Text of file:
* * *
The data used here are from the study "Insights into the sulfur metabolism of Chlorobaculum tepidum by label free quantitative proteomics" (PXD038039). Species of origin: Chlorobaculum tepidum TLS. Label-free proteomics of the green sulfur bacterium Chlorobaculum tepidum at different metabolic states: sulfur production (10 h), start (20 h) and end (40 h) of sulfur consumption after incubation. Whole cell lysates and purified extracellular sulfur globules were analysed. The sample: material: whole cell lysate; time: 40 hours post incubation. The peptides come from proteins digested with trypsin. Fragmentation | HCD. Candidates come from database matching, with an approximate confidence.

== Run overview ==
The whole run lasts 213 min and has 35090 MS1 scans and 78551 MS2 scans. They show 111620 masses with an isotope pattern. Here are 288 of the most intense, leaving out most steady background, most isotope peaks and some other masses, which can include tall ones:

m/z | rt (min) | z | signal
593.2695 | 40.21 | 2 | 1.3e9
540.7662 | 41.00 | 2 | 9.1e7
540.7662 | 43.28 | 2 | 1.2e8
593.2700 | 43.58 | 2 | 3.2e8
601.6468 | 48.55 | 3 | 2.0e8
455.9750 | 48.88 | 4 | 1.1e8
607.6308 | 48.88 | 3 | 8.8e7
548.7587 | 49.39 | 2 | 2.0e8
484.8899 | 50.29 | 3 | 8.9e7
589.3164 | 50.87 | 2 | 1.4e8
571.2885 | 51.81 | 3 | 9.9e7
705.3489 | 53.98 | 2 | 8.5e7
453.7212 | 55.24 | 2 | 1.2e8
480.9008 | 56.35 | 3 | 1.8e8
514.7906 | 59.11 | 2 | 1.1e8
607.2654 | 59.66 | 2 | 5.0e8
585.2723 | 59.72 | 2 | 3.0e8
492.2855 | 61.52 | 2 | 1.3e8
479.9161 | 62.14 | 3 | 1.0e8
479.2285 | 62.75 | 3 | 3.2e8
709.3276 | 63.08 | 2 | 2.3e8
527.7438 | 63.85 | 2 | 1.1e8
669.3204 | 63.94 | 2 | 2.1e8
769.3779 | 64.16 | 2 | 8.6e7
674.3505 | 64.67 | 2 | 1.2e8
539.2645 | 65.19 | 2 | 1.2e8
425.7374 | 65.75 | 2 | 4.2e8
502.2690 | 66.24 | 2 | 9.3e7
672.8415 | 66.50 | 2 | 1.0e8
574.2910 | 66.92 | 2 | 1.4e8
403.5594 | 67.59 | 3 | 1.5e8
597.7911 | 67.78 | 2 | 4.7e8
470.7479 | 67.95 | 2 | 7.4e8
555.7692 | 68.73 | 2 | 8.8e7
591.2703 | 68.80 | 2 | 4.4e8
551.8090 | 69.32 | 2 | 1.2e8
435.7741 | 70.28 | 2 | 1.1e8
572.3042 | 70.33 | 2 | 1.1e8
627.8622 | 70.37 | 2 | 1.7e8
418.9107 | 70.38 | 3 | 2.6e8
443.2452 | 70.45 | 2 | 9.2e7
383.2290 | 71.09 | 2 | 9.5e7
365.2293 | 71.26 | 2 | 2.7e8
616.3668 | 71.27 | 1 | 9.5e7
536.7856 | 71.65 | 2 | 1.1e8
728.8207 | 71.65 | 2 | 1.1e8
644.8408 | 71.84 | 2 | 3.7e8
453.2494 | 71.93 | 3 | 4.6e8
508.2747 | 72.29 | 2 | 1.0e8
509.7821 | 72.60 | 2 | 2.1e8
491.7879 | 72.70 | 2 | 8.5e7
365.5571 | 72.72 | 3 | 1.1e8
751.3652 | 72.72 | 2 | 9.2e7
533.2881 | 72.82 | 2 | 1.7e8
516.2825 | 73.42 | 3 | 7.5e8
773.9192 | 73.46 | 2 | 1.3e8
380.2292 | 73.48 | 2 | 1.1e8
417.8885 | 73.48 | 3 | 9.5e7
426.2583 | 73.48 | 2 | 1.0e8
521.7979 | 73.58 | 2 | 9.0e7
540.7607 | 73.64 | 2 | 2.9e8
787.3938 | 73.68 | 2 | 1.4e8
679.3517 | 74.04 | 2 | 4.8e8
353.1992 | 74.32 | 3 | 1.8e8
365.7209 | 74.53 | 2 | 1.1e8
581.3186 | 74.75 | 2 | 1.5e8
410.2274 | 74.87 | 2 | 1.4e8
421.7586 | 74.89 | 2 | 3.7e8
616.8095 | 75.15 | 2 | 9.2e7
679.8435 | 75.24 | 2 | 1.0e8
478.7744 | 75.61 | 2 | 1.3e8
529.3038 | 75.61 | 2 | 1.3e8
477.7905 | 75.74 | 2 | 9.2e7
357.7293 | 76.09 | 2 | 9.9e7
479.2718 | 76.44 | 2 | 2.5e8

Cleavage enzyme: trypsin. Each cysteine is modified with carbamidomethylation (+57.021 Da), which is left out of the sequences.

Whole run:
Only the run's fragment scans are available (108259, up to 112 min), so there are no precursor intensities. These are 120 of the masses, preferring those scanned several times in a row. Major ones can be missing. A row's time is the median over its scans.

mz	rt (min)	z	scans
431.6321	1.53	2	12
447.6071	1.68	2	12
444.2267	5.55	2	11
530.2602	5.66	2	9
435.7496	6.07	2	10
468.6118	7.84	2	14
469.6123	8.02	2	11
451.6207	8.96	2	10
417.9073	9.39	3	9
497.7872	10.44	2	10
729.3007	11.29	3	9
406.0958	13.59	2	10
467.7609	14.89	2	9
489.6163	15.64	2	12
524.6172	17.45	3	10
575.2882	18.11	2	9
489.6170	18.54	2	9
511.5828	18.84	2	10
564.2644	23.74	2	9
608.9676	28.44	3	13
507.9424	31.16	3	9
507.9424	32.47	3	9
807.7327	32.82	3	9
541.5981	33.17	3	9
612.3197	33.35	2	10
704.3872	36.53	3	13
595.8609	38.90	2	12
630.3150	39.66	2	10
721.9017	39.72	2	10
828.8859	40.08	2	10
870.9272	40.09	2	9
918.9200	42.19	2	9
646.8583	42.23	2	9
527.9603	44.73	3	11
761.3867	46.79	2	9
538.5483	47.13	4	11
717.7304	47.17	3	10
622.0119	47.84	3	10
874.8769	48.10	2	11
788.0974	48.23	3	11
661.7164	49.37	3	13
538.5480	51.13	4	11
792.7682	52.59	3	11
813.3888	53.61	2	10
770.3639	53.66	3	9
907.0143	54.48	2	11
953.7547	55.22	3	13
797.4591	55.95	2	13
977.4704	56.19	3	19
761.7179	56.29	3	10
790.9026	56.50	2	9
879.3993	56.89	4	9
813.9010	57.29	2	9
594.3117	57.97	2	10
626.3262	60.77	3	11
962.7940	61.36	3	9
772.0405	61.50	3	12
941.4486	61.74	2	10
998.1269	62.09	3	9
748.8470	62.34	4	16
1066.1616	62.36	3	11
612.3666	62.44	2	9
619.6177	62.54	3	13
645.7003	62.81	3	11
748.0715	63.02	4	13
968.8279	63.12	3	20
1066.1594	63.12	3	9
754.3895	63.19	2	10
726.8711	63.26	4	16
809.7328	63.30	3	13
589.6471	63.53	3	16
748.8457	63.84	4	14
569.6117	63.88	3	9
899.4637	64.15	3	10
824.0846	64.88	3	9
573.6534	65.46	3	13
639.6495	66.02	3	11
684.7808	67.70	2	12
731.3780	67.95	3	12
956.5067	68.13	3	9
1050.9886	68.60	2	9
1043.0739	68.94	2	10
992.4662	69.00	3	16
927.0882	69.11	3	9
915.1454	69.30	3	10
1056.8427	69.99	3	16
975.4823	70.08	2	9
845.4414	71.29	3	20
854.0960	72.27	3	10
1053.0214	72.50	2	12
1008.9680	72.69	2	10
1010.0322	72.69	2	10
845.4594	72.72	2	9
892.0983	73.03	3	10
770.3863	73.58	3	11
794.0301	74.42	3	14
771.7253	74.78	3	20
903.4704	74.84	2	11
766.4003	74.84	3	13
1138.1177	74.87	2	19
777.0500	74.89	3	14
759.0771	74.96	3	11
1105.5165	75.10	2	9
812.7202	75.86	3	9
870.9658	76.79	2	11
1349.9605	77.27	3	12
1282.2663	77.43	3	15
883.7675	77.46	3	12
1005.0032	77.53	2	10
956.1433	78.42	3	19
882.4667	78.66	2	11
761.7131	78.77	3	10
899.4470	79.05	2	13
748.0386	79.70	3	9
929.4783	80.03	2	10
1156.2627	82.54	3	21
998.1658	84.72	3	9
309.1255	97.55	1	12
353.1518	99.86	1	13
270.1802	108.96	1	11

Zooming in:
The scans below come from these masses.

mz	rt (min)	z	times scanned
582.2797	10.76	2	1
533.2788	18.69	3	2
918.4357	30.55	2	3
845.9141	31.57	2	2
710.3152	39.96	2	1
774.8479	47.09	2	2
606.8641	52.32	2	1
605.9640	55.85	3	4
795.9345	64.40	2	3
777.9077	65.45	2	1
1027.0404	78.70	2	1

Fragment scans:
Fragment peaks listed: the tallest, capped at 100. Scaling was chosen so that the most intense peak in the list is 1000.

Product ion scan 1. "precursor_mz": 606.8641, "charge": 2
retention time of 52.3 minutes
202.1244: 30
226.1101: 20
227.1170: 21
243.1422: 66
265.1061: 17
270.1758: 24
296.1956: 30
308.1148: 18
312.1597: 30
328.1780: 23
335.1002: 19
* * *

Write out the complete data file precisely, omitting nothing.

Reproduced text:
The data used here are from the study "Insights into the sulfur metabolism of Chlorobaculum tepidum by label free quantitative proteomics" (PXD038039). Species of origin: Chlorobaculum tepidum TLS. Label-free proteomics of the green sulfur bacterium Chlorobaculum tepidum at different metabolic states: sulfur production (10 h), start (20 h) and end (40 h) of sulfur consumption after incubation. Whole cell lysates and purified extracellular sulfur globules were analysed. The sample: material: whole cell lysate; time: 40 hours post incubation. The peptides come from proteins digested with trypsin. Fragmentation | HCD. Candidates come from database matching, with an approximate confidence.

== Run overview ==
The whole run lasts 213 min and has 35090 MS1 scans and 78551 MS2 scans. They show 111620 masses with an isotope pattern. Here are 288 of the most intense, leaving out most steady background, most isotope peaks and some other masses, which can include tall ones:

m/z | rt (min) | z | signal
593.2695 | 40.21 | 2 | 1.3e9
540.7662 | 41.00 | 2 | 9.1e7
540.7662 | 43.28 | 2 | 1.2e8
593.2700 | 43.58 | 2 | 3.2e8
601.6468 | 48.55 | 3 | 2.0e8
455.9750 | 48.88 | 4 | 1.1e8
607.6308 | 48.88 | 3 | 8.8e7
548.7587 | 49.39 | 2 | 2.0e8
484.8899 | 50.29 | 3 | 8.9e7
589.3164 | 50.87 | 2 | 1.4e8
571.2885 | 51.81 | 3 | 9.9e7
705.3489 | 53.98 | 2 | 8.5e7
453.7212 | 55.24 | 2 | 1.2e8
480.9008 | 56.35 | 3 | 1.8e8
514.7906 | 59.11 | 2 | 1.1e8
607.2654 | 59.66 | 2 | 5.0e8
585.2723 | 59.72 | 2 | 3.0e8
492.2855 | 61.52 | 2 | 1.3e8
479.9161 | 62.14 | 3 | 1.0e8
479.2285 | 62.75 | 3 | 3.2e8
709.3276 | 63.08 | 2 | 2.3e8
527.7438 | 63.85 | 2 | 1.1e8
669.3204 | 63.94 | 2 | 2.1e8
769.3779 | 64.16 | 2 | 8.6e7
674.3505 | 64.67 | 2 | 1.2e8
539.2645 | 65.19 | 2 | 1.2e8
425.7374 | 65.75 | 2 | 4.2e8
502.2690 | 66.24 | 2 | 9.3e7
672.8415 | 66.50 | 2 | 1.0e8
574.2910 | 66.92 | 2 | 1.4e8
403.5594 | 67.59 | 3 | 1.5e8
597.7911 | 67.78 | 2 | 4.7e8
470.7479 | 67.95 | 2 | 7.4e8
555.7692 | 68.73 | 2 | 8.8e7
591.2703 | 68.80 | 2 | 4.4e8
551.8090 | 69.32 | 2 | 1.2e8
435.7741 | 70.28 | 2 | 1.1e8
572.3042 | 70.33 | 2 | 1.1e8
627.8622 | 70.37 | 2 | 1.7e8
418.9107 | 70.38 | 3 | 2.6e8
443.2452 | 70.45 | 2 | 9.2e7
383.2290 | 71.09 | 2 | 9.5e7
365.2293 | 71.26 | 2 | 2.7e8
616.3668 | 71.27 | 1 | 9.5e7
536.7856 | 71.65 | 2 | 1.1e8
728.8207 | 71.65 | 2 | 1.1e8
644.8408 | 71.84 | 2 | 3.7e8
453.2494 | 71.93 | 3 | 4.6e8
508.2747 | 72.29 | 2 | 1.0e8
509.7821 | 72.60 | 2 | 2.1e8
491.7879 | 72.70 | 2 | 8.5e7
365.5571 | 72.72 | 3 | 1.1e8
751.3652 | 72.72 | 2 | 9.2e7
533.2881 | 72.82 | 2 | 1.7e8
516.2825 | 73.42 | 3 | 7.5e8
773.9192 | 73.46 | 2 | 1.3e8
380.2292 | 73.48 | 2 | 1.1e8
417.8885 | 73.48 | 3 | 9.5e7
426.2583 | 73.48 | 2 | 1.0e8
521.7979 | 73.58 | 2 | 9.0e7
540.7607 | 73.64 | 2 | 2.9e8
787.3938 | 73.68 | 2 | 1.4e8
679.3517 | 74.04 | 2 | 4.8e8
353.1992 | 74.32 | 3 | 1.8e8
365.7209 | 74.53 | 2 | 1.1e8
581.3186 | 74.75 | 2 | 1.5e8
410.2274 | 74.87 | 2 | 1.4e8
421.7586 | 74.89 | 2 | 3.7e8
616.8095 | 75.15 | 2 | 9.2e7
679.8435 | 75.24 | 2 | 1.0e8
478.7744 | 75.61 | 2 | 1.3e8
529.3038 | 75.61 | 2 | 1.3e8
477.7905 | 75.74 | 2 | 9.2e7
357.7293 | 76.09 | 2 | 9.9e7
479.2718 | 76.44 | 2 | 2.5e8

Cleavage enzyme: trypsin. Each cysteine is modified with carbamidomethylation (+57.021 Da), which is left out of the sequences.

Whole run:
Only the run's fragment scans are available (108259, up to 112 min), so there are no precursor intensities. These are 120 of the masses, preferring those scanned several times in a row. Major ones can be missing. A row's time is the median over its scans.

mz	rt (min)	z	scans
431.6321	1.53	2	12
447.6071	1.68	2	12
444.2267	5.55	2	11
530.2602	5.66	2	9
435.7496	6.07	2	10
468.6118	7.84	2	14
469.6123	8.02	2	11
451.6207	8.96	2	10
417.9073	9.39	3	9
497.7872	10.44	2	10
729.3007	11.29	3	9
406.0958	13.59	2	10
467.7609	14.89	2	9
489.6163	15.64	2	12
524.6172	17.45	3	10
575.2882	18.11	2	9
489.6170	18.54	2	9
511.5828	18.84	2	10
564.2644	23.74	2	9
608.9676	28.44	3	13
507.9424	31.16	3	9
507.9424	32.47	3	9
807.7327	32.82	3	9
541.5981	33.17	3	9
612.3197	33.35	2	10
704.3872	36.53	3	13
595.8609	38.90	2	12
630.3150	39.66	2	10
721.9017	39.72	2	10
828.8859	40.08	2	10
870.9272	40.09	2	9
918.9200	42.19	2	9
646.8583	42.23	2	9
527.9603	44.73	3	11
761.3867	46.79	2	9
538.5483	47.13	4	11
717.7304	47.17	3	10
622.0119	47.84	3	10
874.8769	48.10	2	11
788.0974	48.23	3	11
661.7164	49.37	3	13
538.5480	51.13	4	11
792.7682	52.59	3	11
813.3888	53.61	2	10
770.3639	53.66	3	9
907.0143	54.48	2	11
953.7547	55.22	3	13
797.4591	55.95	2	13
977.4704	56.19	3	19
761.7179	56.29	3	10
790.9026	56.50	2	9
879.3993	56.89	4	9
813.9010	57.29	2	9
594.3117	57.97	2	10
626.3262	60.77	3	11
962.7940	61.36	3	9
772.0405	61.50	3	12
941.4486	61.74	2	10
998.1269	62.09	3	9
748.8470	62.34	4	16
1066.1616	62.36	3	11
612.3666	62.44	2	9
619.6177	62.54	3	13
645.7003	62.81	3	11
748.0715	63.02	4	13
968.8279	63.12	3	20
1066.1594	63.12	3	9
754.3895	63.19	2	10
726.8711	63.26	4	16
809.7328	63.30	3	13
589.6471	63.53	3	16
748.8457	63.84	4	14
569.6117	63.88	3	9
899.4637	64.15	3	10
824.0846	64.88	3	9
573.6534	65.46	3	13
639.6495	66.02	3	11
684.7808	67.70	2	12
731.3780	67.95	3	12
956.5067	68.13	3	9
1050.9886	68.60	2	9
1043.0739	68.94	2	10
992.4662	69.00	3	16
927.0882	69.11	3	9
915.1454	69.30	3	10
1056.8427	69.99	3	16
975.4823	70.08	2	9
845.4414	71.29	3	20
854.0960	72.27	3	10
1053.0214	72.50	2	12
1008.9680	72.69	2	10
1010.0322	72.69	2	10
845.4594	72.72	2	9
892.0983	73.03	3	10
770.3863	73.58	3	11
794.0301	74.42	3	14
771.7253	74.78	3	20
903.4704	74.84	2	11
766.4003	74.84	3	13
1138.1177	74.87	2	19
777.0500	74.89	3	14
759.0771	74.96	3	11
1105.5165	75.10	2	9
812.7202	75.86	3	9
870.9658	76.79	2	11
1349.9605	77.27	3	12
1282.2663	77.43	3	15
883.7675	77.46	3	12
1005.0032	77.53	2	10
956.1433	78.42	3	19
882.4667	78.66	2	11
761.7131	78.77	3	10
899.4470	79.05	2	13
748.0386	79.70	3	9
929.4783	80.03	2	10
1156.2627	82.54	3	21
998.1658	84.72	3	9
309.1255	97.55	1	12
353.1518	99.86	1	13
270.1802	108.96	1	11

Zooming in:
The scans below come from these masses.

mz	rt (min)	z	times scanned
582.2797	10.76	2	1
533.2788	18.69	3	2
918.4357	30.55	2	3
845.9141	31.57	2	2
710.3152	39.96	2	1
774.8479	47.09	2	2
606.8641	52.32	2	1
605.9640	55.85	3	4
795.9345	64.40	2	3
777.9077	65.45	2	1
1027.0404	78.70	2	1

Fragment scans:
Fragment peaks listed: the tallest, capped at 100. Scaling was chosen so that the most intense peak in the list is 1000.

Product ion scan 1. "precursor_mz": 606.8641, "charge": 2
retention time of 52.3 minutes
202.1244: 30
226.1101: 20
227.1170: 21
243.1422: 66
265.1061: 17
270.1758: 24
296.1956: 30
308.1148: 18
312.1597: 30
328.1780: 23
335.1002: 19